While the final major of the season is history, there is still much to look forward to over the next six weeks, culminating in arguably golf's most exciting and emotional event, the Ryder Cup, at Medinah Country Club in suburban Chicago.
Following this week's Wyndham Championship -- the last chance for players to make the top 125 and qualify for the first of four FedEx Cup playoff events -- the real fun begins with The Barclays at Bethpage Black on Long Island.
Even the first two days hold intrigue. Points leader Tiger Woods will be paired with PGA Championship winner Rory McIlroy, No. 2 in points. Amazingly, it will be the first time the two superstars have played together in a tour event.
Sunday's eight-shot margin of victory -- McIlroy has won his two majors by a combined 16, and at a younger age than Woods -- brings back memories of Tiger's own one-sided major victories and confirms that McIlroy is the real deal, and then some.
Considering Woods' weekend woes in the majors, it will be interesting to see if playing with the young man many see as his successor will produce great golf or more inconsistent play.
Over the following two weeks, at the Deutsche Bank Championship at TPC Boston in Norton and BMW Championship at Crooked Stick in Carmel, Ind., the field will be whittled down to the top 30 for the Tour Championship at East Lake in Atlanta.
Last year's spectacular finish -- with Bill Haas hitting a miraculous shot out of the water to clinch the title -- will be hard to beat, but if Tiger and Rory play well over the first three events, we could see a true showdown in Atlanta. We can only hope.
And then there's the Ryder Cup. Let's face it, the recent history for the U.S. is ugly. The Europeans have won four of the last five meetings, the most recent a tense 141 2-131 2 squeaker at Celtic Manor in Wales.
Back on home soil, one would expect the Americans to have a great chance. However, lest we forget, the Euros waxed the U.S. at Oakland Hills (181 2-91 2 ) four years ago.
The eight automatic qualifiers for the U.S. team became official after the PGA. I like the mix of Cup newcomers and veterans. There are three first-timers -- U.S. Open champion Webb Simpson, 2011 PGA champion Keegan Bradley and two-time 2011 tour winner Jason Dufner -- but they all look to have the mental makeup and games to deal with Cup pressure and should bring some new enthusiasm to captain Davis Love's squad.
Zach Johnson (two Ryder Cups) and Matt Kuchar (two) offer steady games while Masters champion Bubba Watson (two) brings power, imagination and unpredictability to the squad.
Despite his Hall of Fame credentials, Phil Mickelson is the biggest question mark. Lefty has played mediocre, and worse, since his impressive win in February at Pebble Beach. He has also struggled mightily in the Ryder Cup (11-17-6 record).
Love has four captain's picks and most believe Hunter Mahan, Steve Stricker and Jim Furyk will be three of them. Mahan (3-2-3 in two Ryder Cups) has slumped since starting the year brilliantly while Stricker (3-2-2 in two cups) is as solid as a rock and remains a short-game magician. Furyk's recent late meltdowns at the Bridgestone and U.S. Open are concerning, especially when combined with his 8-15-4 Ryder Cup record.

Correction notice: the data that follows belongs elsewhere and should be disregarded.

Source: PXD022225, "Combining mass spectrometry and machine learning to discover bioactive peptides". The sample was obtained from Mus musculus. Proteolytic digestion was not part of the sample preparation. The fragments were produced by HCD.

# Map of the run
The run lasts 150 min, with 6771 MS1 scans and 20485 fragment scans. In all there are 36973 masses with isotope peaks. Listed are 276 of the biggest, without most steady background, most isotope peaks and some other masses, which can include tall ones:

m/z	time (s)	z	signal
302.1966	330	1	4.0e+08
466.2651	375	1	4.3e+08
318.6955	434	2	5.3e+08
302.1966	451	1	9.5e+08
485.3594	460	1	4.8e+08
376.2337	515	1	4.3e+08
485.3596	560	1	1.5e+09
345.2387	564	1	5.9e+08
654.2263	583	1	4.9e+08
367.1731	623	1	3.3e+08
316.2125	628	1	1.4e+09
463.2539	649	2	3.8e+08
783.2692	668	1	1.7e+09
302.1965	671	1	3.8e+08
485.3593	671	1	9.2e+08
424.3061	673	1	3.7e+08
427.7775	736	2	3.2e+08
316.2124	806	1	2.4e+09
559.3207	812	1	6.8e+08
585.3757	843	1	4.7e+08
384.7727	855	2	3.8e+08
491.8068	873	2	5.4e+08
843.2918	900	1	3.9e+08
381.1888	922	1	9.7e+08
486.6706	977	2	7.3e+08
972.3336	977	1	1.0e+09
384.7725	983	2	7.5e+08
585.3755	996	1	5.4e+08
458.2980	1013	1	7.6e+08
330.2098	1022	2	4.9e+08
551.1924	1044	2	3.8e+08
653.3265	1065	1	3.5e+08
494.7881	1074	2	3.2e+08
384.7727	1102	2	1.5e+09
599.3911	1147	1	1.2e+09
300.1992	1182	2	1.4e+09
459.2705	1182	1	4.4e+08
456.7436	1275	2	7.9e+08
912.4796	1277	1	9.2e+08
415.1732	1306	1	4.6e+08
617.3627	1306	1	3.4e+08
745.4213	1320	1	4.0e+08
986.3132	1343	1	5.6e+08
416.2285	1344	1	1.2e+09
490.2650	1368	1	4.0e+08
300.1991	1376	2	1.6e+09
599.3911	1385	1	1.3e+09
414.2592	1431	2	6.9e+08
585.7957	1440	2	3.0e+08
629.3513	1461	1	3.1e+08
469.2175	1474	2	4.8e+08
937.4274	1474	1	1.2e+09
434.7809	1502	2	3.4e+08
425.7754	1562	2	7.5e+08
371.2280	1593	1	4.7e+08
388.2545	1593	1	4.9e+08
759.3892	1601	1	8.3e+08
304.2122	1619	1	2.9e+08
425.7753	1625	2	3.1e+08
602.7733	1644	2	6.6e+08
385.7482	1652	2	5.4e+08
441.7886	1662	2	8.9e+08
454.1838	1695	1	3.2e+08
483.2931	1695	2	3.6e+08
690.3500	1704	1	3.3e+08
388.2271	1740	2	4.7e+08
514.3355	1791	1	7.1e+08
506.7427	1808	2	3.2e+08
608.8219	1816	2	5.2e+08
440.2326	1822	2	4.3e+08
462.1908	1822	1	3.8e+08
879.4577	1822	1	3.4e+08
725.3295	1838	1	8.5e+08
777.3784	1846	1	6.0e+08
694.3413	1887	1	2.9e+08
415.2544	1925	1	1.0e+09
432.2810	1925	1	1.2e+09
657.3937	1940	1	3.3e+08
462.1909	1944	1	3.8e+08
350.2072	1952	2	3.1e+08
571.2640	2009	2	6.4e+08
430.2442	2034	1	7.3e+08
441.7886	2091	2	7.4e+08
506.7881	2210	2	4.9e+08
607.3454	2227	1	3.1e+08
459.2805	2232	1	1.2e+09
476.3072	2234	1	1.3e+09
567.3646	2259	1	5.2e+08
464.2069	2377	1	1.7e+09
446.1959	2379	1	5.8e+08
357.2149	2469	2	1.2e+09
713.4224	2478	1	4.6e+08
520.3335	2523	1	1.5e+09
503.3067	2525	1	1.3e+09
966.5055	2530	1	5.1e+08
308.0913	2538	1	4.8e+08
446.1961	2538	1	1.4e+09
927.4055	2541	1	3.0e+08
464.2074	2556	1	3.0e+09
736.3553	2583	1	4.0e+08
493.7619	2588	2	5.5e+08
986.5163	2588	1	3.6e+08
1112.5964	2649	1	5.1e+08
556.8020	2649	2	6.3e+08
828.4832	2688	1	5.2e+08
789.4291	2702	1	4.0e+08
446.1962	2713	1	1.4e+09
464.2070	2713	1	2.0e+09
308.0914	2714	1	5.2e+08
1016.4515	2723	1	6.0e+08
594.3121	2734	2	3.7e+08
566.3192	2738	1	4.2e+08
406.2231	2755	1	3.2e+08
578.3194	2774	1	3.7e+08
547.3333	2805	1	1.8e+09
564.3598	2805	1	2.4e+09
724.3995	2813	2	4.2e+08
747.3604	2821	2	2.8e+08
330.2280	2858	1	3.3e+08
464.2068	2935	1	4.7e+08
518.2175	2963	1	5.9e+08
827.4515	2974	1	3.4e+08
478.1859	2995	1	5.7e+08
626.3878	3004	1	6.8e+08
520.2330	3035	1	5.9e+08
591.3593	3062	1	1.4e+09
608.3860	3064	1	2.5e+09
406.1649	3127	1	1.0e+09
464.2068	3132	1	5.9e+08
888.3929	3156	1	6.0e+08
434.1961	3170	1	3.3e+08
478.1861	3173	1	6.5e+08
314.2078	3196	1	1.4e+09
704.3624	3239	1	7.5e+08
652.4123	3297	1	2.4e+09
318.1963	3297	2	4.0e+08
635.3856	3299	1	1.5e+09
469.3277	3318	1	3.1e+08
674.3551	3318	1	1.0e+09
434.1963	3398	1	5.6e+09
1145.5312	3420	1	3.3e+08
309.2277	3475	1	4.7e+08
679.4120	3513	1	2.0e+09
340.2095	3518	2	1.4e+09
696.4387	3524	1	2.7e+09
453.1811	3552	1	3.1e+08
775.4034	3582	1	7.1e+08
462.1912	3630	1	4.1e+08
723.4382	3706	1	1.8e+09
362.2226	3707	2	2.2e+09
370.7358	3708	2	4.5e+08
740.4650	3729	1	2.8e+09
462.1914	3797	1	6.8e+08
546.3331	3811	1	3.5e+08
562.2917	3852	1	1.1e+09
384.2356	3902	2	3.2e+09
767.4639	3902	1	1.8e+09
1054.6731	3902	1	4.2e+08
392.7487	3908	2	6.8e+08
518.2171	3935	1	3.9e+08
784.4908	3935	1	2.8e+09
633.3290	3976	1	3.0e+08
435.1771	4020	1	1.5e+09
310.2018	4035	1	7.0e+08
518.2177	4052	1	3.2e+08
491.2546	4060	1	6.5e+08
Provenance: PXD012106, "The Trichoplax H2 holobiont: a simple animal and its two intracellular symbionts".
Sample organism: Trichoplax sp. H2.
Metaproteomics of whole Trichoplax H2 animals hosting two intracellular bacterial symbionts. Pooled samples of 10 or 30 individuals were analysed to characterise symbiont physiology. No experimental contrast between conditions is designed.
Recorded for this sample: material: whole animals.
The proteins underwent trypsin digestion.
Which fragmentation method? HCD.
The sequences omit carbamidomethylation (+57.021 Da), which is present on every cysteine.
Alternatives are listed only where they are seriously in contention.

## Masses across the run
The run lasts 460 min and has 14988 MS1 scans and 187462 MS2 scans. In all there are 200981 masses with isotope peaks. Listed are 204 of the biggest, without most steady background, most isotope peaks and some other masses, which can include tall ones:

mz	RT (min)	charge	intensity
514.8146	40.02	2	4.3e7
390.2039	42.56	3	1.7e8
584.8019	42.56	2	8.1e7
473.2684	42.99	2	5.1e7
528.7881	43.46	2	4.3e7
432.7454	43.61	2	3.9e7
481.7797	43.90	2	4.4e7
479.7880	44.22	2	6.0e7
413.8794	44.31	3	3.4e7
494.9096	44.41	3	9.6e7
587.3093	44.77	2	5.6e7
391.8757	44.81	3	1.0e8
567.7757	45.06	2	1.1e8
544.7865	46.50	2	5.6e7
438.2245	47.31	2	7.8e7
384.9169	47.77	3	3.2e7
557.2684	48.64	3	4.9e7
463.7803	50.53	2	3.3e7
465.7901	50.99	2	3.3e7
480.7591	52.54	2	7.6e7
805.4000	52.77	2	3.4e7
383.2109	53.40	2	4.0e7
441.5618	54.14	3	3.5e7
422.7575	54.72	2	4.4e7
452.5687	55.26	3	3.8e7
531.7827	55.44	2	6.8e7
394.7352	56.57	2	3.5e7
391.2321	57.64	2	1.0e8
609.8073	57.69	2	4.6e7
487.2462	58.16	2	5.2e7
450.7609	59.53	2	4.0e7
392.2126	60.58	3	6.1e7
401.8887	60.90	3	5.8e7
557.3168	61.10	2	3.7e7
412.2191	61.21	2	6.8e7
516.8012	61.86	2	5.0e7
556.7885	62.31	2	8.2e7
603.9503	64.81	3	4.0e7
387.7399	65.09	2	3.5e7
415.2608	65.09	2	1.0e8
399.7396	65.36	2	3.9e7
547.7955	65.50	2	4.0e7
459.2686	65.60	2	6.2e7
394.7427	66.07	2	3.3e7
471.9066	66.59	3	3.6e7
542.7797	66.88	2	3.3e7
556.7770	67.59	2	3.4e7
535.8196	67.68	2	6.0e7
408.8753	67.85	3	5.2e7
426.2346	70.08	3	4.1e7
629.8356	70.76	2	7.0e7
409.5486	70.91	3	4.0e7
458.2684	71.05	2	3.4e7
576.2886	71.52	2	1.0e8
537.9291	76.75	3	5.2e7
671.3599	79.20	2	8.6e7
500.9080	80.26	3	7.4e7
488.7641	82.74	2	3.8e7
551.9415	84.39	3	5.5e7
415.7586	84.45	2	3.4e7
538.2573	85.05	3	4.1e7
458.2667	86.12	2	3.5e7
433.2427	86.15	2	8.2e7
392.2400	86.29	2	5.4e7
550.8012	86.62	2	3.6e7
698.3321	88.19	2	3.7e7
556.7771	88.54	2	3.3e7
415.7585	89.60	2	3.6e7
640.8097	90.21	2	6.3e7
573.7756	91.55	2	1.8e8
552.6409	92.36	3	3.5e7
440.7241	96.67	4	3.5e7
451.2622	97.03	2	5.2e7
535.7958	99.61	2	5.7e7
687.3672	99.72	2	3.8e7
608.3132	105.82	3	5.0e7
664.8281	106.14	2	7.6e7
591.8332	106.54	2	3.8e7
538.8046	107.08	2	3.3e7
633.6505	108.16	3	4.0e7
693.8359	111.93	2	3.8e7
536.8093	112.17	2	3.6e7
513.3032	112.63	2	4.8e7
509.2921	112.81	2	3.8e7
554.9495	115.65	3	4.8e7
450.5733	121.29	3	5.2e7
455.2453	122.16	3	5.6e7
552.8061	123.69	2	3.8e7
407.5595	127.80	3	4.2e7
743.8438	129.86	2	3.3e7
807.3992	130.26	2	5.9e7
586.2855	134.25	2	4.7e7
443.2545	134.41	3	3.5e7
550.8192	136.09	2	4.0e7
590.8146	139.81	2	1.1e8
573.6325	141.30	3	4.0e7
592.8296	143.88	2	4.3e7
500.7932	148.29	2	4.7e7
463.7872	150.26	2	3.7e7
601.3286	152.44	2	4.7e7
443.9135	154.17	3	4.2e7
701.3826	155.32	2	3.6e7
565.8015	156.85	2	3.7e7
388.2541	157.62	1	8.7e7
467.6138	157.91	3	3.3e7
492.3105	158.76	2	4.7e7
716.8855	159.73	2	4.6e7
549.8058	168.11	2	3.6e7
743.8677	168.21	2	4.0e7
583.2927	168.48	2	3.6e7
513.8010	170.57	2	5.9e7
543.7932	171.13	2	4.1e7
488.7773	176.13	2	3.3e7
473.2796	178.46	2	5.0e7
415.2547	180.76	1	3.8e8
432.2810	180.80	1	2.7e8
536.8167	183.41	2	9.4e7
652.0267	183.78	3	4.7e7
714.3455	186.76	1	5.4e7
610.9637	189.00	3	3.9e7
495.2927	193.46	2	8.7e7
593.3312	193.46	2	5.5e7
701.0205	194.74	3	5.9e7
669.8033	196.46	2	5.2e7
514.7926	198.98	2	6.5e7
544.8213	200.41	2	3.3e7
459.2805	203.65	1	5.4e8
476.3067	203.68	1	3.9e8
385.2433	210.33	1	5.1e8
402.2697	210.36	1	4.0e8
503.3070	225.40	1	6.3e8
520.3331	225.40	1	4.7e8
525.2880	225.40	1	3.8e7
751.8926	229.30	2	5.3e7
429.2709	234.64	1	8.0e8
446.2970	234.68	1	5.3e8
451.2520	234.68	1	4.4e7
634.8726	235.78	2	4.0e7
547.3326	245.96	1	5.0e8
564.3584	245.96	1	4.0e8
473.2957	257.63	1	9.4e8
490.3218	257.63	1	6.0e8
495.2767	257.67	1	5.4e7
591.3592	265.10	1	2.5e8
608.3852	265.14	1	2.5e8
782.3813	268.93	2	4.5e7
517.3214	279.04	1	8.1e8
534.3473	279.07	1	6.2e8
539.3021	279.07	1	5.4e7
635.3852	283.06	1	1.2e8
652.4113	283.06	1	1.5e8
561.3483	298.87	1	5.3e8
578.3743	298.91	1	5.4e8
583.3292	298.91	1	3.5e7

While poor FedEx Cup play by the above could change Love's thinking, it's likely that Rickie Fowler, Brandt Snedeker, Bo Van Pelt and possibly Dustin Johnson and Haas are in the hunt for the final spot. Fowler would be the popular pick, but Van Pelt is playing the best and Snedeker is a dazzling putter, always a big plus in the Cup format.
For Europe, the automatic qualifiers aren't official until after next week's Johnnie Walker Championship. Ten players -- five off the European points list and the top five on the world points list not in the top five on the European list -- make the team, with captain Jose Maria Olazabal getting two captain's picks.
As of today the team would be McIlroy, Justin Rose, Graeme McDowell, Paul Lawrie and Francesco Molinari (European points list) and Luke Donald, Lee Westwood, Peter Hanson, Martin Kaymer and Ian Poulter (world points list).
Spain's Sergio Garcia would almost certainly be one of Olazabal's picks. He missed out last time, but he lives for the Ryder Cup (14-6-2 record) and is playing much better than two years ago. Most believe the captain's other pick would either be Padraig Harrington or Nicolas Colsaerts, a long-hitter on the rise.
Based on the numbers, the Europeans again rate the favorite's role. Adding Garcia to the current top-10 point earners, the Euros have a combined 60-32-18 Ryder Cup record. Combining the Amer icans' automatic qualifiers and most likely three additions, the U.S. team is 42-55-19.
In the end, however, past history should matter little. The outcome will come down to which captain can find the right combinations and who makes the clutch putts at the right time. In recent years, that's been Europe.
This time? Who knows? That's why they play the matches. Can't wait!